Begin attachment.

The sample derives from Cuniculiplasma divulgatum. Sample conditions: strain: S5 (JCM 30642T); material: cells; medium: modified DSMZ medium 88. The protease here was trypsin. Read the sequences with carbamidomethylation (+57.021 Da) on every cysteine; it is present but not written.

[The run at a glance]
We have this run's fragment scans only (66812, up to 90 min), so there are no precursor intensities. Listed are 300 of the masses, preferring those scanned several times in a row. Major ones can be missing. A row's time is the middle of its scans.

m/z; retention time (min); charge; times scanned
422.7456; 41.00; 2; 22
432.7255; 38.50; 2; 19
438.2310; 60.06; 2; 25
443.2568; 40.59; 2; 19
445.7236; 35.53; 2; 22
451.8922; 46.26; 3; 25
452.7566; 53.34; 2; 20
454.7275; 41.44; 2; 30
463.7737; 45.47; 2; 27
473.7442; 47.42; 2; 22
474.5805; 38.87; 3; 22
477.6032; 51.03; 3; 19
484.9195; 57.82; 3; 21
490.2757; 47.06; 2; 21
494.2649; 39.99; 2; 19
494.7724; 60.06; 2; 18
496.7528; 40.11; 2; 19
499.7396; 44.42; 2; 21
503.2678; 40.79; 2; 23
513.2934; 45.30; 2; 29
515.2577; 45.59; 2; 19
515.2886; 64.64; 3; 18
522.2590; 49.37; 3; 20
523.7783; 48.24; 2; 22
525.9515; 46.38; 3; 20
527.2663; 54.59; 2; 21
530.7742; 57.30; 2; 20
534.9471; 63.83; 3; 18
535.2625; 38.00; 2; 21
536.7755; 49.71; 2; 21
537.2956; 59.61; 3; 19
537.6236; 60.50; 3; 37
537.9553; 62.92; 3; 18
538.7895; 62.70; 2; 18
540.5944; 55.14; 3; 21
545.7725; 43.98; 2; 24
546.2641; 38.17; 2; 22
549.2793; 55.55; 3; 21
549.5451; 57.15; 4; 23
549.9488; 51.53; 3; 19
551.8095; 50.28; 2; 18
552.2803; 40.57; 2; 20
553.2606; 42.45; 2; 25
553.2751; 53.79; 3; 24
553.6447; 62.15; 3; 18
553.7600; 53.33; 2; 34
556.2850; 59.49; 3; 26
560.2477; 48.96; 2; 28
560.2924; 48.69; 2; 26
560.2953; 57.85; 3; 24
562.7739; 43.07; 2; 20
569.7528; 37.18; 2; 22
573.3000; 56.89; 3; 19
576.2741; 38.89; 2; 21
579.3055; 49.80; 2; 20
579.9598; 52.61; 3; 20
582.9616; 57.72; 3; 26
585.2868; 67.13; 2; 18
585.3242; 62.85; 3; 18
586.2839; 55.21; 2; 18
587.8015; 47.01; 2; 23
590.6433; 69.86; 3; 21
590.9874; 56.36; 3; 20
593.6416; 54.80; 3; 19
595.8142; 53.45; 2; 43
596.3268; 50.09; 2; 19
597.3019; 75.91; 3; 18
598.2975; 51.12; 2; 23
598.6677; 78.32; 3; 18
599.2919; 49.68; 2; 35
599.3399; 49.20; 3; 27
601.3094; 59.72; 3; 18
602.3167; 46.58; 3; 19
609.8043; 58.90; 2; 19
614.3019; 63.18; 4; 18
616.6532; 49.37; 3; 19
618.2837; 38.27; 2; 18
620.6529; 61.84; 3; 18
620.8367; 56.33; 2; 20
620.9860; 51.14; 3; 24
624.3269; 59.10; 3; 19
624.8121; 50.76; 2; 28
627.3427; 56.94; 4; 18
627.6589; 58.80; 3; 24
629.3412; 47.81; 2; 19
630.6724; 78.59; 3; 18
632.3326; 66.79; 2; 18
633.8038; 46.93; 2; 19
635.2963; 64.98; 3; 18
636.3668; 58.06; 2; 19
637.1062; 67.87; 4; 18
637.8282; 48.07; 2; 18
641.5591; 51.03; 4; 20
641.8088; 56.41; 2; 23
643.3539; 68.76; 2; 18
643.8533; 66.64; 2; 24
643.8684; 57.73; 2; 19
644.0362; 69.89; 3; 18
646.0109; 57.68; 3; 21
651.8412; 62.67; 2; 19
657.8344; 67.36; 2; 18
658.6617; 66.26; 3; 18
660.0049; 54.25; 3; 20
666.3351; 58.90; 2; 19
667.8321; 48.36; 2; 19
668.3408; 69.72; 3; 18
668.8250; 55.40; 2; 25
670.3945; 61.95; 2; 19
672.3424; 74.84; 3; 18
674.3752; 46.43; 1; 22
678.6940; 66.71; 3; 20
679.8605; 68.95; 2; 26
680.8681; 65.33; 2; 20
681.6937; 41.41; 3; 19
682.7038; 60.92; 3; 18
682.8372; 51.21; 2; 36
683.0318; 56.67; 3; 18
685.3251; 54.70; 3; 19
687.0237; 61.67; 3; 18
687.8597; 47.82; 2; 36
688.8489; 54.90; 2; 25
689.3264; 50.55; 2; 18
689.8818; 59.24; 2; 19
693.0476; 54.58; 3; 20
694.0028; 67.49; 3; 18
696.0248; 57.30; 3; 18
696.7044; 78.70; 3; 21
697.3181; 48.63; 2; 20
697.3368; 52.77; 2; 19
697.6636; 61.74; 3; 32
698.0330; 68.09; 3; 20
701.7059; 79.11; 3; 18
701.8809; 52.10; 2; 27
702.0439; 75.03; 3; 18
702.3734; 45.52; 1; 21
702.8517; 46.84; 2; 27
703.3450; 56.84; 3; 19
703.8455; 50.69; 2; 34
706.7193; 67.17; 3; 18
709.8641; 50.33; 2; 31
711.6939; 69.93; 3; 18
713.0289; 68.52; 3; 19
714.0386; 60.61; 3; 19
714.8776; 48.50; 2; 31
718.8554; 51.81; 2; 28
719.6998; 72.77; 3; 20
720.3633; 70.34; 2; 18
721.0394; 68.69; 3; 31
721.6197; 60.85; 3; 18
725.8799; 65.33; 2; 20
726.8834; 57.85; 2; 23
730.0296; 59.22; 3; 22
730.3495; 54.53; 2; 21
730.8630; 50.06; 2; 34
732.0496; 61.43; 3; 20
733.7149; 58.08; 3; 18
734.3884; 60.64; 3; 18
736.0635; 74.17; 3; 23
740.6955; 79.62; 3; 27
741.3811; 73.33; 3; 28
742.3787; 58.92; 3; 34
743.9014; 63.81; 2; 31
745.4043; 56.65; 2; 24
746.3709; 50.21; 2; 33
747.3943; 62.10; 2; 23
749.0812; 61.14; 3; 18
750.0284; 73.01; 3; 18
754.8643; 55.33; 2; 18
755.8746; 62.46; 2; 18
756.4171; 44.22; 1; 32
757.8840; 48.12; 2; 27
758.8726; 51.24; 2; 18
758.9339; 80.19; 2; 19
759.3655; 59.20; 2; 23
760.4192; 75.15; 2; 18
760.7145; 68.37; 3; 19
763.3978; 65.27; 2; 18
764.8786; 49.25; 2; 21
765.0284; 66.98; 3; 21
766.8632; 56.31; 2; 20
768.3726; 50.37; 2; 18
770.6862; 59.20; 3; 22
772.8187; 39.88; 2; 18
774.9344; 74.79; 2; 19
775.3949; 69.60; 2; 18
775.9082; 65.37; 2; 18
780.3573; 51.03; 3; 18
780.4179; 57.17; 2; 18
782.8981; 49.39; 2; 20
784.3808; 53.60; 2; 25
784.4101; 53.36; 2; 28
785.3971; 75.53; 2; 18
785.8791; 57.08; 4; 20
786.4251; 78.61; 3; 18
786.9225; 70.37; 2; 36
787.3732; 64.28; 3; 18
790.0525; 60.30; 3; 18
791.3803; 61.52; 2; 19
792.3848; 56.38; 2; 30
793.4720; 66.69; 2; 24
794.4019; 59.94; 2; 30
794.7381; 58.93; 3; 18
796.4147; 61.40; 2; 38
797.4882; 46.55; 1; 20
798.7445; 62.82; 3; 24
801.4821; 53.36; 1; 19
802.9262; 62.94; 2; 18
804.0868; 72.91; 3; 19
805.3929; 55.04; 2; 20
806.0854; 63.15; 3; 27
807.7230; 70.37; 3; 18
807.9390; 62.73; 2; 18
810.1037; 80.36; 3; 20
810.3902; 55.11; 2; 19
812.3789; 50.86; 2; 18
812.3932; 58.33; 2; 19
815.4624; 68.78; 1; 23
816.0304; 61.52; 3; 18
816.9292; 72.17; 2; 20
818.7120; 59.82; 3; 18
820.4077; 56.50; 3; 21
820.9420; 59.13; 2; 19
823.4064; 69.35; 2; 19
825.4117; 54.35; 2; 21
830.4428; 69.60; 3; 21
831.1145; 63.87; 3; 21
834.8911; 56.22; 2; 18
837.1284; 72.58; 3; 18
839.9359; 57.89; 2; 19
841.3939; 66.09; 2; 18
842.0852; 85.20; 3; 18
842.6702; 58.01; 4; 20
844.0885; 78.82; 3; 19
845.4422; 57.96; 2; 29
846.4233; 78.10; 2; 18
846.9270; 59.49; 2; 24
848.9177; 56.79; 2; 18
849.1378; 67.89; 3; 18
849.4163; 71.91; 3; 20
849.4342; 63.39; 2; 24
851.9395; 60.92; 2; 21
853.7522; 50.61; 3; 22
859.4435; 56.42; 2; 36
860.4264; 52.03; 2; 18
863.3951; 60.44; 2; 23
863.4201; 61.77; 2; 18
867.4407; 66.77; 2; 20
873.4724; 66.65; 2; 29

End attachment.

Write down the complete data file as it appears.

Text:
The sample derives from Cuniculiplasma divulgatum. Sample conditions: strain: S5 (JCM 30642T); material: cells; medium: modified DSMZ medium 88. The protease here was trypsin. Read the sequences with carbamidomethylation (+57.021 Da) on every cysteine; it is present but not written.

[The run at a glance]
We have this run's fragment scans only (66812, up to 90 min), so there are no precursor intensities. Listed are 300 of the masses, preferring those scanned several times in a row. Major ones can be missing. A row's time is the middle of its scans.

m/z; retention time (min); charge; times scanned
422.7456; 41.00; 2; 22
432.7255; 38.50; 2; 19
438.2310; 60.06; 2; 25
443.2568; 40.59; 2; 19
445.7236; 35.53; 2; 22
451.8922; 46.26; 3; 25
452.7566; 53.34; 2; 20
454.7275; 41.44; 2; 30
463.7737; 45.47; 2; 27
473.7442; 47.42; 2; 22
474.5805; 38.87; 3; 22
477.6032; 51.03; 3; 19
484.9195; 57.82; 3; 21
490.2757; 47.06; 2; 21
494.2649; 39.99; 2; 19
494.7724; 60.06; 2; 18
496.7528; 40.11; 2; 19
499.7396; 44.42; 2; 21
503.2678; 40.79; 2; 23
513.2934; 45.30; 2; 29
515.2577; 45.59; 2; 19
515.2886; 64.64; 3; 18
522.2590; 49.37; 3; 20
523.7783; 48.24; 2; 22
525.9515; 46.38; 3; 20
527.2663; 54.59; 2; 21
530.7742; 57.30; 2; 20
534.9471; 63.83; 3; 18
535.2625; 38.00; 2; 21
536.7755; 49.71; 2; 21
537.2956; 59.61; 3; 19
537.6236; 60.50; 3; 37
537.9553; 62.92; 3; 18
538.7895; 62.70; 2; 18
540.5944; 55.14; 3; 21
545.7725; 43.98; 2; 24
546.2641; 38.17; 2; 22
549.2793; 55.55; 3; 21
549.5451; 57.15; 4; 23
549.9488; 51.53; 3; 19
551.8095; 50.28; 2; 18
552.2803; 40.57; 2; 20
553.2606; 42.45; 2; 25
553.2751; 53.79; 3; 24
553.6447; 62.15; 3; 18
553.7600; 53.33; 2; 34
556.2850; 59.49; 3; 26
560.2477; 48.96; 2; 28
560.2924; 48.69; 2; 26
560.2953; 57.85; 3; 24
562.7739; 43.07; 2; 20
569.7528; 37.18; 2; 22
573.3000; 56.89; 3; 19
576.2741; 38.89; 2; 21
579.3055; 49.80; 2; 20
579.9598; 52.61; 3; 20
582.9616; 57.72; 3; 26
585.2868; 67.13; 2; 18
585.3242; 62.85; 3; 18
586.2839; 55.21; 2; 18
587.8015; 47.01; 2; 23
590.6433; 69.86; 3; 21
590.9874; 56.36; 3; 20
593.6416; 54.80; 3; 19
595.8142; 53.45; 2; 43
596.3268; 50.09; 2; 19
597.3019; 75.91; 3; 18
598.2975; 51.12; 2; 23
598.6677; 78.32; 3; 18
599.2919; 49.68; 2; 35
599.3399; 49.20; 3; 27
601.3094; 59.72; 3; 18
602.3167; 46.58; 3; 19
609.8043; 58.90; 2; 19
614.3019; 63.18; 4; 18
616.6532; 49.37; 3; 19
618.2837; 38.27; 2; 18
620.6529; 61.84; 3; 18
620.8367; 56.33; 2; 20
620.9860; 51.14; 3; 24
624.3269; 59.10; 3; 19
624.8121; 50.76; 2; 28
627.3427; 56.94; 4; 18
627.6589; 58.80; 3; 24
629.3412; 47.81; 2; 19
630.6724; 78.59; 3; 18
632.3326; 66.79; 2; 18
633.8038; 46.93; 2; 19
635.2963; 64.98; 3; 18
636.3668; 58.06; 2; 19
637.1062; 67.87; 4; 18
637.8282; 48.07; 2; 18
641.5591; 51.03; 4; 20
641.8088; 56.41; 2; 23
643.3539; 68.76; 2; 18
643.8533; 66.64; 2; 24
643.8684; 57.73; 2; 19
644.0362; 69.89; 3; 18
646.0109; 57.68; 3; 21
651.8412; 62.67; 2; 19
657.8344; 67.36; 2; 18
658.6617; 66.26; 3; 18
660.0049; 54.25; 3; 20
666.3351; 58.90; 2; 19
667.8321; 48.36; 2; 19
668.3408; 69.72; 3; 18
668.8250; 55.40; 2; 25
670.3945; 61.95; 2; 19
672.3424; 74.84; 3; 18
674.3752; 46.43; 1; 22
678.6940; 66.71; 3; 20
679.8605; 68.95; 2; 26
680.8681; 65.33; 2; 20
681.6937; 41.41; 3; 19
682.7038; 60.92; 3; 18
682.8372; 51.21; 2; 36
683.0318; 56.67; 3; 18
685.3251; 54.70; 3; 19
687.0237; 61.67; 3; 18
687.8597; 47.82; 2; 36
688.8489; 54.90; 2; 25
689.3264; 50.55; 2; 18
689.8818; 59.24; 2; 19
693.0476; 54.58; 3; 20
694.0028; 67.49; 3; 18
696.0248; 57.30; 3; 18
696.7044; 78.70; 3; 21
697.3181; 48.63; 2; 20
697.3368; 52.77; 2; 19
697.6636; 61.74; 3; 32
698.0330; 68.09; 3; 20
701.7059; 79.11; 3; 18
701.8809; 52.10; 2; 27
702.0439; 75.03; 3; 18
702.3734; 45.52; 1; 21
702.8517; 46.84; 2; 27
703.3450; 56.84; 3; 19
703.8455; 50.69; 2; 34
706.7193; 67.17; 3; 18
709.8641; 50.33; 2; 31
711.6939; 69.93; 3; 18
713.0289; 68.52; 3; 19
714.0386; 60.61; 3; 19
714.8776; 48.50; 2; 31
718.8554; 51.81; 2; 28
719.6998; 72.77; 3; 20
720.3633; 70.34; 2; 18
721.0394; 68.69; 3; 31
721.6197; 60.85; 3; 18
725.8799; 65.33; 2; 20
726.8834; 57.85; 2; 23
730.0296; 59.22; 3; 22
730.3495; 54.53; 2; 21
730.8630; 50.06; 2; 34
732.0496; 61.43; 3; 20
733.7149; 58.08; 3; 18
734.3884; 60.64; 3; 18
736.0635; 74.17; 3; 23
740.6955; 79.62; 3; 27
741.3811; 73.33; 3; 28
742.3787; 58.92; 3; 34
743.9014; 63.81; 2; 31
745.4043; 56.65; 2; 24
746.3709; 50.21; 2; 33
747.3943; 62.10; 2; 23
749.0812; 61.14; 3; 18
750.0284; 73.01; 3; 18
754.8643; 55.33; 2; 18
755.8746; 62.46; 2; 18
756.4171; 44.22; 1; 32
757.8840; 48.12; 2; 27
758.8726; 51.24; 2; 18
758.9339; 80.19; 2; 19
759.3655; 59.20; 2; 23
760.4192; 75.15; 2; 18
760.7145; 68.37; 3; 19
763.3978; 65.27; 2; 18
764.8786; 49.25; 2; 21
765.0284; 66.98; 3; 21
766.8632; 56.31; 2; 20
768.3726; 50.37; 2; 18
770.6862; 59.20; 3; 22
772.8187; 39.88; 2; 18
774.9344; 74.79; 2; 19
775.3949; 69.60; 2; 18
775.9082; 65.37; 2; 18
780.3573; 51.03; 3; 18
780.4179; 57.17; 2; 18
782.8981; 49.39; 2; 20
784.3808; 53.60; 2; 25
784.4101; 53.36; 2; 28
785.3971; 75.53; 2; 18
785.8791; 57.08; 4; 20
786.4251; 78.61; 3; 18
786.9225; 70.37; 2; 36
787.3732; 64.28; 3; 18
790.0525; 60.30; 3; 18
791.3803; 61.52; 2; 19
792.3848; 56.38; 2; 30
793.4720; 66.69; 2; 24
794.4019; 59.94; 2; 30
794.7381; 58.93; 3; 18
796.4147; 61.40; 2; 38
797.4882; 46.55; 1; 20
798.7445; 62.82; 3; 24
801.4821; 53.36; 1; 19
802.9262; 62.94; 2; 18
804.0868; 72.91; 3; 19
805.3929; 55.04; 2; 20
806.0854; 63.15; 3; 27
807.7230; 70.37; 3; 18
807.9390; 62.73; 2; 18
810.1037; 80.36; 3; 20
810.3902; 55.11; 2; 19
812.3789; 50.86; 2; 18
812.3932; 58.33; 2; 19
815.4624; 68.78; 1; 23
816.0304; 61.52; 3; 18
816.9292; 72.17; 2; 20
818.7120; 59.82; 3; 18
820.4077; 56.50; 3; 21
820.9420; 59.13; 2; 19
823.4064; 69.35; 2; 19
825.4117; 54.35; 2; 21
830.4428; 69.60; 3; 21
831.1145; 63.87; 3; 21
834.8911; 56.22; 2; 18
837.1284; 72.58; 3; 18
839.9359; 57.89; 2; 19
841.3939; 66.09; 2; 18
842.0852; 85.20; 3; 18
842.6702; 58.01; 4; 20
844.0885; 78.82; 3; 19
845.4422; 57.96; 2; 29
846.4233; 78.10; 2; 18
846.9270; 59.49; 2; 24
848.9177; 56.79; 2; 18
849.1378; 67.89; 3; 18
849.4163; 71.91; 3; 20
849.4342; 63.39; 2; 24
851.9395; 60.92; 2; 21
853.7522; 50.61; 3; 22
859.4435; 56.42; 2; 36
860.4264; 52.03; 2; 18
863.3951; 60.44; 2; 23
863.4201; 61.77; 2; 18
867.4407; 66.77; 2; 20
873.4724; 66.65; 2; 29